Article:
From the American Biography: A New Cyclopedia, Vol. 5, by William R. Cutter, is this photograph of JOHN PARSONS LEAVITT. He was a Lynn, Massachusetts native, born there on 14 May 1847 to William Parsons and Sarah (Jordan) Leavitt. His parents, having married in Lynn in 1837, had removed to Lebanon, NH soon after, and later went to Woodstock, VT, before returning to the city prior to John's birth. His father was a machinist, a manufacturer of parts for shoe making machinery, with a shop on South Common. He afterwards moved to Federal Street, where he would manufacture wax for the McKay Sewing Machine (for shoes).
John's mother died from consumption in February, 1863 at the age of 45. The following year, at only 16 years, 9 mos, he signed up with the 3rd Massachusetts Cavalry. He claimed to be 18 1/2 years old, and gave them his brother Albert's birthplace of Woodstock, VT, perhaps as a way for recruiters to not be able to verify his age. When a minor under 21 enlisted, a parent or guardian usually signed a consent form. John, however, told recruiters that both of his parents were dead, and "I am free to enlist if I choose."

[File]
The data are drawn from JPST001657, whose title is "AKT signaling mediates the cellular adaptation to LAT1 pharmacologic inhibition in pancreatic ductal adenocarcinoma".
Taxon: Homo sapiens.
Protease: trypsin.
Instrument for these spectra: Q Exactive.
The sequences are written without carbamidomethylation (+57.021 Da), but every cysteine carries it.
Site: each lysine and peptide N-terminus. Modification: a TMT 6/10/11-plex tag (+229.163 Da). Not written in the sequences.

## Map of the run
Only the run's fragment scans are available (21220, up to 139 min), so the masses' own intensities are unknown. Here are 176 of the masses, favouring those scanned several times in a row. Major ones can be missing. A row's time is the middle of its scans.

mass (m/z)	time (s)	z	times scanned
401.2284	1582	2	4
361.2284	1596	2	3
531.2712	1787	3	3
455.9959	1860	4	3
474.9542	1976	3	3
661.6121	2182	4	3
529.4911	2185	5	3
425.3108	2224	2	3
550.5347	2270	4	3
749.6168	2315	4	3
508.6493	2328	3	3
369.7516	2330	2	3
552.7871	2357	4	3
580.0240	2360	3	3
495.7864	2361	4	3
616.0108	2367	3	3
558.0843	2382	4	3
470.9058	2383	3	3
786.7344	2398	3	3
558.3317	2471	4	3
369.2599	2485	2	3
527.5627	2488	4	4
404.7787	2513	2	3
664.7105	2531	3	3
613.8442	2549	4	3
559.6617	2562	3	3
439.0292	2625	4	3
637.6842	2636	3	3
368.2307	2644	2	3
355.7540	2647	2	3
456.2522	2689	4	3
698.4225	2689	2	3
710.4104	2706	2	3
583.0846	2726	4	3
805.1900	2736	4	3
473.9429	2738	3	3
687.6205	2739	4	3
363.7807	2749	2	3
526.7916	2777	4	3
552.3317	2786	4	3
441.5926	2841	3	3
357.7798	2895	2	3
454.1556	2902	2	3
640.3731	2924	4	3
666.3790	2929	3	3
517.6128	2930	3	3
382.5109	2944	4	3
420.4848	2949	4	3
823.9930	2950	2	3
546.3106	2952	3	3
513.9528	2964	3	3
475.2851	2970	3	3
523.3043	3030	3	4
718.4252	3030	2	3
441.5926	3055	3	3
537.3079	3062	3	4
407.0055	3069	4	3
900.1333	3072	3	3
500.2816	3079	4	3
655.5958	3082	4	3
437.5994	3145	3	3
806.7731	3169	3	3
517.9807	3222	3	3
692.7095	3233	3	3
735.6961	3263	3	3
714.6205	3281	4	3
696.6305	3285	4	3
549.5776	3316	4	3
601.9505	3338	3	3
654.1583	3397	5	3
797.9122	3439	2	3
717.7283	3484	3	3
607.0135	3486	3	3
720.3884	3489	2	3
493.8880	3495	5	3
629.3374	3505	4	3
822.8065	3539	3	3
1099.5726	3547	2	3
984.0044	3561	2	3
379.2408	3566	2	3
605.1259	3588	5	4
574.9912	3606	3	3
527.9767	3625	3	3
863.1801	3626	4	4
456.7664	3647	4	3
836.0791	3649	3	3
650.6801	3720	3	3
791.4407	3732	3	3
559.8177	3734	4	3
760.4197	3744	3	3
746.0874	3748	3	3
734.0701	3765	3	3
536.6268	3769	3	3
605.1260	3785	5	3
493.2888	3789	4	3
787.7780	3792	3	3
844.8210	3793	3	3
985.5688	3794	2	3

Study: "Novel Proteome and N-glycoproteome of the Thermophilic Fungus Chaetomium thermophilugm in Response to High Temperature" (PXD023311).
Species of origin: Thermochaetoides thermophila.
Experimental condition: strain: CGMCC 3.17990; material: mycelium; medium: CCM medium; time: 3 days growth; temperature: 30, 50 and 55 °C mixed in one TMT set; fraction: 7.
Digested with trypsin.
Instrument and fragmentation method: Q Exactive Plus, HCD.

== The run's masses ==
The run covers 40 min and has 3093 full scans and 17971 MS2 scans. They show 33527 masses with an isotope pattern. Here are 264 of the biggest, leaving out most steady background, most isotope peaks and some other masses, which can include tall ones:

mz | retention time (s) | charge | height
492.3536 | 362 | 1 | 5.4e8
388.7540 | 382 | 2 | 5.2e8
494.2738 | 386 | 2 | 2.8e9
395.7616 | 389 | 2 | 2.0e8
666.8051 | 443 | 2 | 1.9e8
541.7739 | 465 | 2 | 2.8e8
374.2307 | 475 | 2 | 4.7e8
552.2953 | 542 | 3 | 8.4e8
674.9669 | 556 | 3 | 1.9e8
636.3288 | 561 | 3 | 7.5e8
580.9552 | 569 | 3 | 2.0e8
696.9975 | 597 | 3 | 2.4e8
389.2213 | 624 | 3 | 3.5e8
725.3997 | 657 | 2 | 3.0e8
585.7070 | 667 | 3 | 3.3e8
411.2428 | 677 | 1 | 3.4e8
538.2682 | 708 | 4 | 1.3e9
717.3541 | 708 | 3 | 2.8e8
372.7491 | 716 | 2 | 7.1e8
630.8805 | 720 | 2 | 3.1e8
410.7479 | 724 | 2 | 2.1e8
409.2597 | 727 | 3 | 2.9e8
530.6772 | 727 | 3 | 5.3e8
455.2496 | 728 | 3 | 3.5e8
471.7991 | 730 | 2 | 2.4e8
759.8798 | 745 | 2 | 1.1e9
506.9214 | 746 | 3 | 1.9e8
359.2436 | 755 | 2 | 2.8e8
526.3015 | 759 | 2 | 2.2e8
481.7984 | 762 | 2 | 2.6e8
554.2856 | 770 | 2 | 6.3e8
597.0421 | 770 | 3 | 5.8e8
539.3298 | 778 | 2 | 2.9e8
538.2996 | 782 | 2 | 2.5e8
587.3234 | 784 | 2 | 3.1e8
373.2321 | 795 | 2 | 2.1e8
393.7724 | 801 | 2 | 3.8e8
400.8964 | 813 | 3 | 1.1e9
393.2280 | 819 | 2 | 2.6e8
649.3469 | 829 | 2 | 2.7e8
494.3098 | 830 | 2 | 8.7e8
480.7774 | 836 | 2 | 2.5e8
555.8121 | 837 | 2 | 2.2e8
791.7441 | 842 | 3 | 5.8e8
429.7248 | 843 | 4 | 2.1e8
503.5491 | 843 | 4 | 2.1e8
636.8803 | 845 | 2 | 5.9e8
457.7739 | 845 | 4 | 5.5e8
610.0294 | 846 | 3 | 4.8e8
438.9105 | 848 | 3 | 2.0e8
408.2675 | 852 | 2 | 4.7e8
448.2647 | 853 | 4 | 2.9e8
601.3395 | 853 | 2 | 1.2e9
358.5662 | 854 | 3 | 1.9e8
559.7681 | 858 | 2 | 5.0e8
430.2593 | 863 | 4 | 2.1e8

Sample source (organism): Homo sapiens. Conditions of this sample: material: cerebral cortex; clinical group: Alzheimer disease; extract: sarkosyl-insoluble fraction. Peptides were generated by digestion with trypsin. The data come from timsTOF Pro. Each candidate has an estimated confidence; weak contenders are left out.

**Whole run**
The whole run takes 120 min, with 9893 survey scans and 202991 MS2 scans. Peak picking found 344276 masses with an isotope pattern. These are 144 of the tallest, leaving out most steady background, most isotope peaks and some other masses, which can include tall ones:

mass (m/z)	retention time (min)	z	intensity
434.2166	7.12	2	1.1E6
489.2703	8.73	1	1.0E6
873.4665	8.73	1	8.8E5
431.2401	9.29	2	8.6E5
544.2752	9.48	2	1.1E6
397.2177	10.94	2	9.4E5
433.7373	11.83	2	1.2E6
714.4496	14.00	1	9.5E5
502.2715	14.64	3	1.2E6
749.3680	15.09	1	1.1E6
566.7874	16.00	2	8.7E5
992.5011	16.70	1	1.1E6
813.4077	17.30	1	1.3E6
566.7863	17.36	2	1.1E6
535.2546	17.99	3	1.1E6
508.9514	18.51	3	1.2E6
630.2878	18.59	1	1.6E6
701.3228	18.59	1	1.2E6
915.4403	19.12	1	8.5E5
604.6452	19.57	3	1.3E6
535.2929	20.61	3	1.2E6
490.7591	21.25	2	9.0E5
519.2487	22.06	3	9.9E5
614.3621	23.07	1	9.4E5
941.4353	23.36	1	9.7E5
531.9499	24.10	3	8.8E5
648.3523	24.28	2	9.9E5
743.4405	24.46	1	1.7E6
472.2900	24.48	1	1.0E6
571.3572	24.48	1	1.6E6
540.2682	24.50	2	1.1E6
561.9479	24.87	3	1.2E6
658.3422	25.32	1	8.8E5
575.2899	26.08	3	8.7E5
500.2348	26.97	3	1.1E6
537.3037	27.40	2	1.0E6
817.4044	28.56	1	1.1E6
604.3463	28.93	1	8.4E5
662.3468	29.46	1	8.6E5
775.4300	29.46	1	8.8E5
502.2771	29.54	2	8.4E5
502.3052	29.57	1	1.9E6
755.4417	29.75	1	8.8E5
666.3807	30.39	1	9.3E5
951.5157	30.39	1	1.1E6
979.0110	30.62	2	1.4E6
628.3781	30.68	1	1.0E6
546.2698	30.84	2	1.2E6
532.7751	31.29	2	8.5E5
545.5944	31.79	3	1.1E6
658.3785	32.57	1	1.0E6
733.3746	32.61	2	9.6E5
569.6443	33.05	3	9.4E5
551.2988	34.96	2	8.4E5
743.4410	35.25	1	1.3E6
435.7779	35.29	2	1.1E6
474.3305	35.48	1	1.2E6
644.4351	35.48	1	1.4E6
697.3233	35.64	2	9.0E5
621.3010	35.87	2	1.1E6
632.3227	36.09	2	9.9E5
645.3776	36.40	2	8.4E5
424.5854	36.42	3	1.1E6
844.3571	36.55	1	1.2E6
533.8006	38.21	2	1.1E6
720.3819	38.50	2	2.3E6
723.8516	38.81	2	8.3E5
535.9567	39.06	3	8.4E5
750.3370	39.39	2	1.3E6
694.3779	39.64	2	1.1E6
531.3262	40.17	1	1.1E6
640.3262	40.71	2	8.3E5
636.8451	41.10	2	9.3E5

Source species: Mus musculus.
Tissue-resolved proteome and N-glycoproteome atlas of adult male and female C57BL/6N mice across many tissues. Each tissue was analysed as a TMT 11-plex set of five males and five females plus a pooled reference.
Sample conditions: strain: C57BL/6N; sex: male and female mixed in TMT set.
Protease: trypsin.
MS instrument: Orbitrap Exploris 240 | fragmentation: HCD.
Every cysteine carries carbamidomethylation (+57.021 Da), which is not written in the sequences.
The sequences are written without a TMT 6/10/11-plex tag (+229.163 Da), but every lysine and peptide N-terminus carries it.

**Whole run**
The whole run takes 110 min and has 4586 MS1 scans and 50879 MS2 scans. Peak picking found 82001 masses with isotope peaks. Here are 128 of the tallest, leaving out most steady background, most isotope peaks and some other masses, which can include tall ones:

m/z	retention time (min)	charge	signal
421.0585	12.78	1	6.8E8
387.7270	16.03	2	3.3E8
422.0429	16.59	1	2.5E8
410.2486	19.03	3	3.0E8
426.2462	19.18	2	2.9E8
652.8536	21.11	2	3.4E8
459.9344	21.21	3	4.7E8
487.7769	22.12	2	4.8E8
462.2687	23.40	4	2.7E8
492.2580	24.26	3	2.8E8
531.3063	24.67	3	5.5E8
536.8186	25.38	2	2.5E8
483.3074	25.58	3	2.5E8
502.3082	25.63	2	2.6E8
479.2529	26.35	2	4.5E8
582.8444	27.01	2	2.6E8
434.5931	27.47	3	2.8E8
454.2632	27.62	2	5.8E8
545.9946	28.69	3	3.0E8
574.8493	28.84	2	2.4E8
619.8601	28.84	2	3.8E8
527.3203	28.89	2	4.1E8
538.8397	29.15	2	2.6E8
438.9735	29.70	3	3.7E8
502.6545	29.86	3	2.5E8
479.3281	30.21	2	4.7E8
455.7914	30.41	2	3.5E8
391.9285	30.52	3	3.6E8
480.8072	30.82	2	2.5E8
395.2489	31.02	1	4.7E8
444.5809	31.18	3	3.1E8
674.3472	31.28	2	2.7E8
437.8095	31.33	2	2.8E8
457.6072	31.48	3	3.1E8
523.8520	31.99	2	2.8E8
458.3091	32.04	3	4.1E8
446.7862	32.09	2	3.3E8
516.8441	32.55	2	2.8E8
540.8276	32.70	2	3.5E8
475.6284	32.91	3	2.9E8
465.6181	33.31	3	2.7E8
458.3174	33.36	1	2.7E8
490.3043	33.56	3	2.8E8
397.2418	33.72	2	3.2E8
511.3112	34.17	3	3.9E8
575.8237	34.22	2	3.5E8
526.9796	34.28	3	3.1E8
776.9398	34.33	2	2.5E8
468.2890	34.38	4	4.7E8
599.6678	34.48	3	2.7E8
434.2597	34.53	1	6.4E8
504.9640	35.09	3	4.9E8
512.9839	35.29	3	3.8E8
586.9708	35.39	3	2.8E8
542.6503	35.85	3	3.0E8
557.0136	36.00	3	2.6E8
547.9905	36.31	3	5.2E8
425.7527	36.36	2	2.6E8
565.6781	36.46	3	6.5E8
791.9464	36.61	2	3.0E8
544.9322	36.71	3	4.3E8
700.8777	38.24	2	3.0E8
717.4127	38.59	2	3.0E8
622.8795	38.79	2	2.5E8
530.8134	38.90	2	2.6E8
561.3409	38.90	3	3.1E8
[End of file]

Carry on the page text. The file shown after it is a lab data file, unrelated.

He was mustered into Company H on 3 March 1863, for three years of service. The summer of '64 found him hospitalized in Halltown, Virginia due to sickness. Following the ending of the war, the Third Mass Cavalry rode to Washington and participated in the Grand Review on May 23rd. Expecting to then be sent home for mustering out, they instead received orders to ship out west for Fort Leavenworth, Kansas, arriving near the end of June. Pvt. Leavitt became sick again, and spent his time "on the plains" in the fort's hospital. During that time, he was transferred into Co. B, and remained on the rolls until being mustered out on 8 Aug. 1865.
He returned home, and went into the machinist trade like his father. Following his father's passing in 1870, he took over the wax manufacturing business, and ran it for about eighteen years, before selling out to a Boston company. His biography says he also had an interest in real estate but, by the 1890's, he had retired from business life. He was a member of the Golden Fleece Masonic Lodge in Lynn.